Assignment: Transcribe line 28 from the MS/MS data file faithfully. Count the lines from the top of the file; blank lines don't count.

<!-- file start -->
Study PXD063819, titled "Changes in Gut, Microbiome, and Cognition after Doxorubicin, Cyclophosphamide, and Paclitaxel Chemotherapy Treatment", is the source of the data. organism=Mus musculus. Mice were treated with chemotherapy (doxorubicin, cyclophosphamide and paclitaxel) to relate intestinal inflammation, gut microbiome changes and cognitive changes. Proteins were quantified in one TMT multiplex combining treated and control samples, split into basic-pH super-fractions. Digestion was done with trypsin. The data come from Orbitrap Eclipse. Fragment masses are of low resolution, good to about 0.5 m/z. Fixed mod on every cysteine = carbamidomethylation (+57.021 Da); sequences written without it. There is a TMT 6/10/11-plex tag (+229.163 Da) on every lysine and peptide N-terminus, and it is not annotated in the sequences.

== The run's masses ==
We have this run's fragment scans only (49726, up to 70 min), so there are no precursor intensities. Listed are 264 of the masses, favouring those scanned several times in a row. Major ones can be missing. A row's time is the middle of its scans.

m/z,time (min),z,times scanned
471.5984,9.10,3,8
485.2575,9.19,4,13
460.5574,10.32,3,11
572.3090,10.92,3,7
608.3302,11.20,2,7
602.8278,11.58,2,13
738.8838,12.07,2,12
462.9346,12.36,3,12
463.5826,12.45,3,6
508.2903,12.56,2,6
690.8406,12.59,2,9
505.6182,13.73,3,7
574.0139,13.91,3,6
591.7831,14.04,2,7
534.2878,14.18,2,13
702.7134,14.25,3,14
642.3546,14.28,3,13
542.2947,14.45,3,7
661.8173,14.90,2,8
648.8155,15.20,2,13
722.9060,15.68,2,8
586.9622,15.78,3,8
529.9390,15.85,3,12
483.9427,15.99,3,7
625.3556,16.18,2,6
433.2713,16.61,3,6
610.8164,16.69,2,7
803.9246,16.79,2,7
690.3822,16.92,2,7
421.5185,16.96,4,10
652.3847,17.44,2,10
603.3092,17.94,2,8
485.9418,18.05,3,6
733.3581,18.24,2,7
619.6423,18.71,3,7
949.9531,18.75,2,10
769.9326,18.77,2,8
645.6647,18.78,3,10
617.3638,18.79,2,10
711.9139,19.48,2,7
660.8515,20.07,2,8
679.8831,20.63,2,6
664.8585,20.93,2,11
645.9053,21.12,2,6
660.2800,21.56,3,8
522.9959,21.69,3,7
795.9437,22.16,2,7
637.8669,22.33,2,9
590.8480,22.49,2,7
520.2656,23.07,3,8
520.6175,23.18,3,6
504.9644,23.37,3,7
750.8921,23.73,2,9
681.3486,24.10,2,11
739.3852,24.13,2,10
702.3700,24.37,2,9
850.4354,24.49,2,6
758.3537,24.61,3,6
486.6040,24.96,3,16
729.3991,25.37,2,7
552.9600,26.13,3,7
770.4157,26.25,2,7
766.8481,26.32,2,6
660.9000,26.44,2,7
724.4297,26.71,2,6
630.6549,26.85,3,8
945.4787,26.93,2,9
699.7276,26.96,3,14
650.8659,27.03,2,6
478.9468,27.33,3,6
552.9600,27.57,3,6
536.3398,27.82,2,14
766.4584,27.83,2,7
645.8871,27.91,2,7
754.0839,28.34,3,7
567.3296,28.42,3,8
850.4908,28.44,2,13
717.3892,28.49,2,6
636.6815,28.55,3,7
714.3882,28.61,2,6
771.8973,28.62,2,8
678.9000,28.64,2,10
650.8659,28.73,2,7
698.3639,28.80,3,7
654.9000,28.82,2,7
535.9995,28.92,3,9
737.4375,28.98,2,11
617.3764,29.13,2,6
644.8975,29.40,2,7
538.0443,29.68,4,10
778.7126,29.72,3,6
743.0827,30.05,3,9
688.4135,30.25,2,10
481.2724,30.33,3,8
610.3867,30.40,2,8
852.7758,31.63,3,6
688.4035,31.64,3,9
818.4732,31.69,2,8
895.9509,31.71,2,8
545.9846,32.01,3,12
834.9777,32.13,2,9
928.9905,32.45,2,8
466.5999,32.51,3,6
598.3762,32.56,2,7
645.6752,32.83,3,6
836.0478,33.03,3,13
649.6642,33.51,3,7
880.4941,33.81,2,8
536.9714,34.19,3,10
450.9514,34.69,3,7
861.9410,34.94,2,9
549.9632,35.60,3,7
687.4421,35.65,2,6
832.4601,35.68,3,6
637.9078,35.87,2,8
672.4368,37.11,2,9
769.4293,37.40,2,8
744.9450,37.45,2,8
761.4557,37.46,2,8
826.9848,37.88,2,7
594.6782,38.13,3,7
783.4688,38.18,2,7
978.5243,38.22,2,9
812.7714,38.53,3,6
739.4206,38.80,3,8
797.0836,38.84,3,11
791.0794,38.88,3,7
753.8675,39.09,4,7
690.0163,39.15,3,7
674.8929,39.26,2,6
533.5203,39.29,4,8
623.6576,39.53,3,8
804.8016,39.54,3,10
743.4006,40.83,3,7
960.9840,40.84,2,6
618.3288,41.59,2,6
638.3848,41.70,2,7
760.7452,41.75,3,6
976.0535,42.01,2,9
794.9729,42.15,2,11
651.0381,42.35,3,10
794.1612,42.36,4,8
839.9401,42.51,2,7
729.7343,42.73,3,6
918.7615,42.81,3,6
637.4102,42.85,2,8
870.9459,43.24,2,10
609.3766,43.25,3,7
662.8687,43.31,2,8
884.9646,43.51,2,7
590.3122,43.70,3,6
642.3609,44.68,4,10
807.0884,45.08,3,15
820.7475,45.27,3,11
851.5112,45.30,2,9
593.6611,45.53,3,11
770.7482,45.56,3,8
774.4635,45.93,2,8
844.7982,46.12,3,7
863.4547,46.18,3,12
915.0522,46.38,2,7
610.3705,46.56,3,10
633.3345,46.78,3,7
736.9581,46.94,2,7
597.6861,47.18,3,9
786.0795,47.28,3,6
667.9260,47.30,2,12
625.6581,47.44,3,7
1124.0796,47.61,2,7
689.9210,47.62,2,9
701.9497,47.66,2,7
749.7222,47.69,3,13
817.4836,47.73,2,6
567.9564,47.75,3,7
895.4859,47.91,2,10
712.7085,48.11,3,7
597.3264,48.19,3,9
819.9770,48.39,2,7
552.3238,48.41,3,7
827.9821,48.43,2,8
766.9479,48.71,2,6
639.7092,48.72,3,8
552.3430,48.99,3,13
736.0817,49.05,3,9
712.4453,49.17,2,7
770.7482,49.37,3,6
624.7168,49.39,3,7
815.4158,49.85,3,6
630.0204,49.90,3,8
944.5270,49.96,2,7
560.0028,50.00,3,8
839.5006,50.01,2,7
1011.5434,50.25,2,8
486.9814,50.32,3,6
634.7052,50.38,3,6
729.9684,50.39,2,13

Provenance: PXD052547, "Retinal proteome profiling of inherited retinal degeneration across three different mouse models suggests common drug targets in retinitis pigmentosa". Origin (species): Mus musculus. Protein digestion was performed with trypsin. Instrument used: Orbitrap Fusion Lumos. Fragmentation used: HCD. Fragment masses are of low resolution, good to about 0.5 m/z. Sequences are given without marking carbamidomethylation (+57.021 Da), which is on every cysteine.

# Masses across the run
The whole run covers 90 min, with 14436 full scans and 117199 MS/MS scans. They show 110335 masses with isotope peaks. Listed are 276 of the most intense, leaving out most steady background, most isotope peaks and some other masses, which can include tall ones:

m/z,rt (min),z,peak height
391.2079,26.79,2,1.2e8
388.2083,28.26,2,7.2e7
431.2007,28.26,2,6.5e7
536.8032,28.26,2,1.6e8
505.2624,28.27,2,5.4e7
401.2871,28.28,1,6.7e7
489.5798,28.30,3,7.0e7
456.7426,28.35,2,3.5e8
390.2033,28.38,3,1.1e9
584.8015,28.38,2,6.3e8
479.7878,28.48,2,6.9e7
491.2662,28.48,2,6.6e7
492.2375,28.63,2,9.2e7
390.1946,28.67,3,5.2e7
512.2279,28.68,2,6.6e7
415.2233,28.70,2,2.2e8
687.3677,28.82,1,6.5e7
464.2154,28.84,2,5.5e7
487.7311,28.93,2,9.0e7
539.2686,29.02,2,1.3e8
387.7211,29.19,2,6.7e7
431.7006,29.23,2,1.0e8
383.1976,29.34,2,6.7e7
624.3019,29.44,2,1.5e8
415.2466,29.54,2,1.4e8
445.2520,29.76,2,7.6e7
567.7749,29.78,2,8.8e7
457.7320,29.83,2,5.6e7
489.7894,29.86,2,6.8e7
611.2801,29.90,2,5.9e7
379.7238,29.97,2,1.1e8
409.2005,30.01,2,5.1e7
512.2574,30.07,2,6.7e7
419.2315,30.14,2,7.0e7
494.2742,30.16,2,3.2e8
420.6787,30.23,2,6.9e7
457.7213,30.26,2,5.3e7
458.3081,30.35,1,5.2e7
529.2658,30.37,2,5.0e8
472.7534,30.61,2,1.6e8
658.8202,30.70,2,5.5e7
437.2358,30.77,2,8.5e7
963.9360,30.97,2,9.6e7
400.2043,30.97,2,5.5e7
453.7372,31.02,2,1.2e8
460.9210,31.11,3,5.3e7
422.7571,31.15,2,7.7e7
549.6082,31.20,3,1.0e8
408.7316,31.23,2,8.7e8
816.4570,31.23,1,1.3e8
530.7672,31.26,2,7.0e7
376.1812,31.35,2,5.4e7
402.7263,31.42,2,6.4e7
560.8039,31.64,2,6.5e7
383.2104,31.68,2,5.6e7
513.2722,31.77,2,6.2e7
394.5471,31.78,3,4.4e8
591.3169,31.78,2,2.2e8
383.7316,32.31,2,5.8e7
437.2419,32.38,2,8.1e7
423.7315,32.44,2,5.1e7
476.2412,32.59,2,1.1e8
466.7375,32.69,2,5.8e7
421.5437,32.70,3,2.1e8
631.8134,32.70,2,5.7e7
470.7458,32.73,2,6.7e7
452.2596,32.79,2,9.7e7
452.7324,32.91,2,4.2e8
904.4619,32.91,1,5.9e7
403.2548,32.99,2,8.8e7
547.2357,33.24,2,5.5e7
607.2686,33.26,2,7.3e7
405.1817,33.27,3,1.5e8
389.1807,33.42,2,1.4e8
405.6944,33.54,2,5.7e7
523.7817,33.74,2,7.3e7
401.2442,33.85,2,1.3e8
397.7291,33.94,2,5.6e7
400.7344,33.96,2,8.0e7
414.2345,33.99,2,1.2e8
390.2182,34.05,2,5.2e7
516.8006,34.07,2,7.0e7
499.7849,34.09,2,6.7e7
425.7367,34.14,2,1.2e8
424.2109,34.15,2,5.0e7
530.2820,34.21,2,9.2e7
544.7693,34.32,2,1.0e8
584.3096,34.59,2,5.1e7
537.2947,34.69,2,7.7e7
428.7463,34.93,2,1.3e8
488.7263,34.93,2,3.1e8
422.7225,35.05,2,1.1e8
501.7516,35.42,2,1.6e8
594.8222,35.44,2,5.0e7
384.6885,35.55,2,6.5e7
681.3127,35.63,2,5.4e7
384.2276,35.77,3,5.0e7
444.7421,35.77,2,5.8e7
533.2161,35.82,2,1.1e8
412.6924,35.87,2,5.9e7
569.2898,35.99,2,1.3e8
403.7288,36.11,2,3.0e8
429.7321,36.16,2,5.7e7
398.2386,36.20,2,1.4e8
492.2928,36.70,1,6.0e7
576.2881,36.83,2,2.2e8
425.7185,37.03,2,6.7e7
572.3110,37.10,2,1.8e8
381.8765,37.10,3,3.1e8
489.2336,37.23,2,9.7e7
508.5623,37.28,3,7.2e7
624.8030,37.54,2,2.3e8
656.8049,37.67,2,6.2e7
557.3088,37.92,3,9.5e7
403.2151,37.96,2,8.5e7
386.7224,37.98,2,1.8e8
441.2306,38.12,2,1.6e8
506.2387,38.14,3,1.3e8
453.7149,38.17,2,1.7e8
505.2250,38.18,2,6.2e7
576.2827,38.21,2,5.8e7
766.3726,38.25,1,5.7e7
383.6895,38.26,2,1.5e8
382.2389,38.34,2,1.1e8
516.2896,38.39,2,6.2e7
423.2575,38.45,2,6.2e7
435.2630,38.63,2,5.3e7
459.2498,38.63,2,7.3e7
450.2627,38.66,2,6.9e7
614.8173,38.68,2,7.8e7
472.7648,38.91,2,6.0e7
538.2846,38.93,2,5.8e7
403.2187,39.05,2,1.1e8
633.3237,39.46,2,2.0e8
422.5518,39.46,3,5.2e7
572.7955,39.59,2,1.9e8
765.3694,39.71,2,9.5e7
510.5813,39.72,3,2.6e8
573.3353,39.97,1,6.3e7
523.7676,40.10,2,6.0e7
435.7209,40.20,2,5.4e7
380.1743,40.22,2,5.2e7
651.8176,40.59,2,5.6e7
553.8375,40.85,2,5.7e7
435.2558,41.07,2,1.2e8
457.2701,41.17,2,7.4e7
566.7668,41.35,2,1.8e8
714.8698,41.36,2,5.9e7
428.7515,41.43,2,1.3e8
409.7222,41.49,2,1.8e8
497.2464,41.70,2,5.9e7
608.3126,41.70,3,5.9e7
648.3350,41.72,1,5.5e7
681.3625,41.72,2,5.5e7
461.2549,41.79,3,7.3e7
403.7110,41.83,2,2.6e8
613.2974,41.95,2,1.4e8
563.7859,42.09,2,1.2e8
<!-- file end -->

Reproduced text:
483.9427,15.99,3,7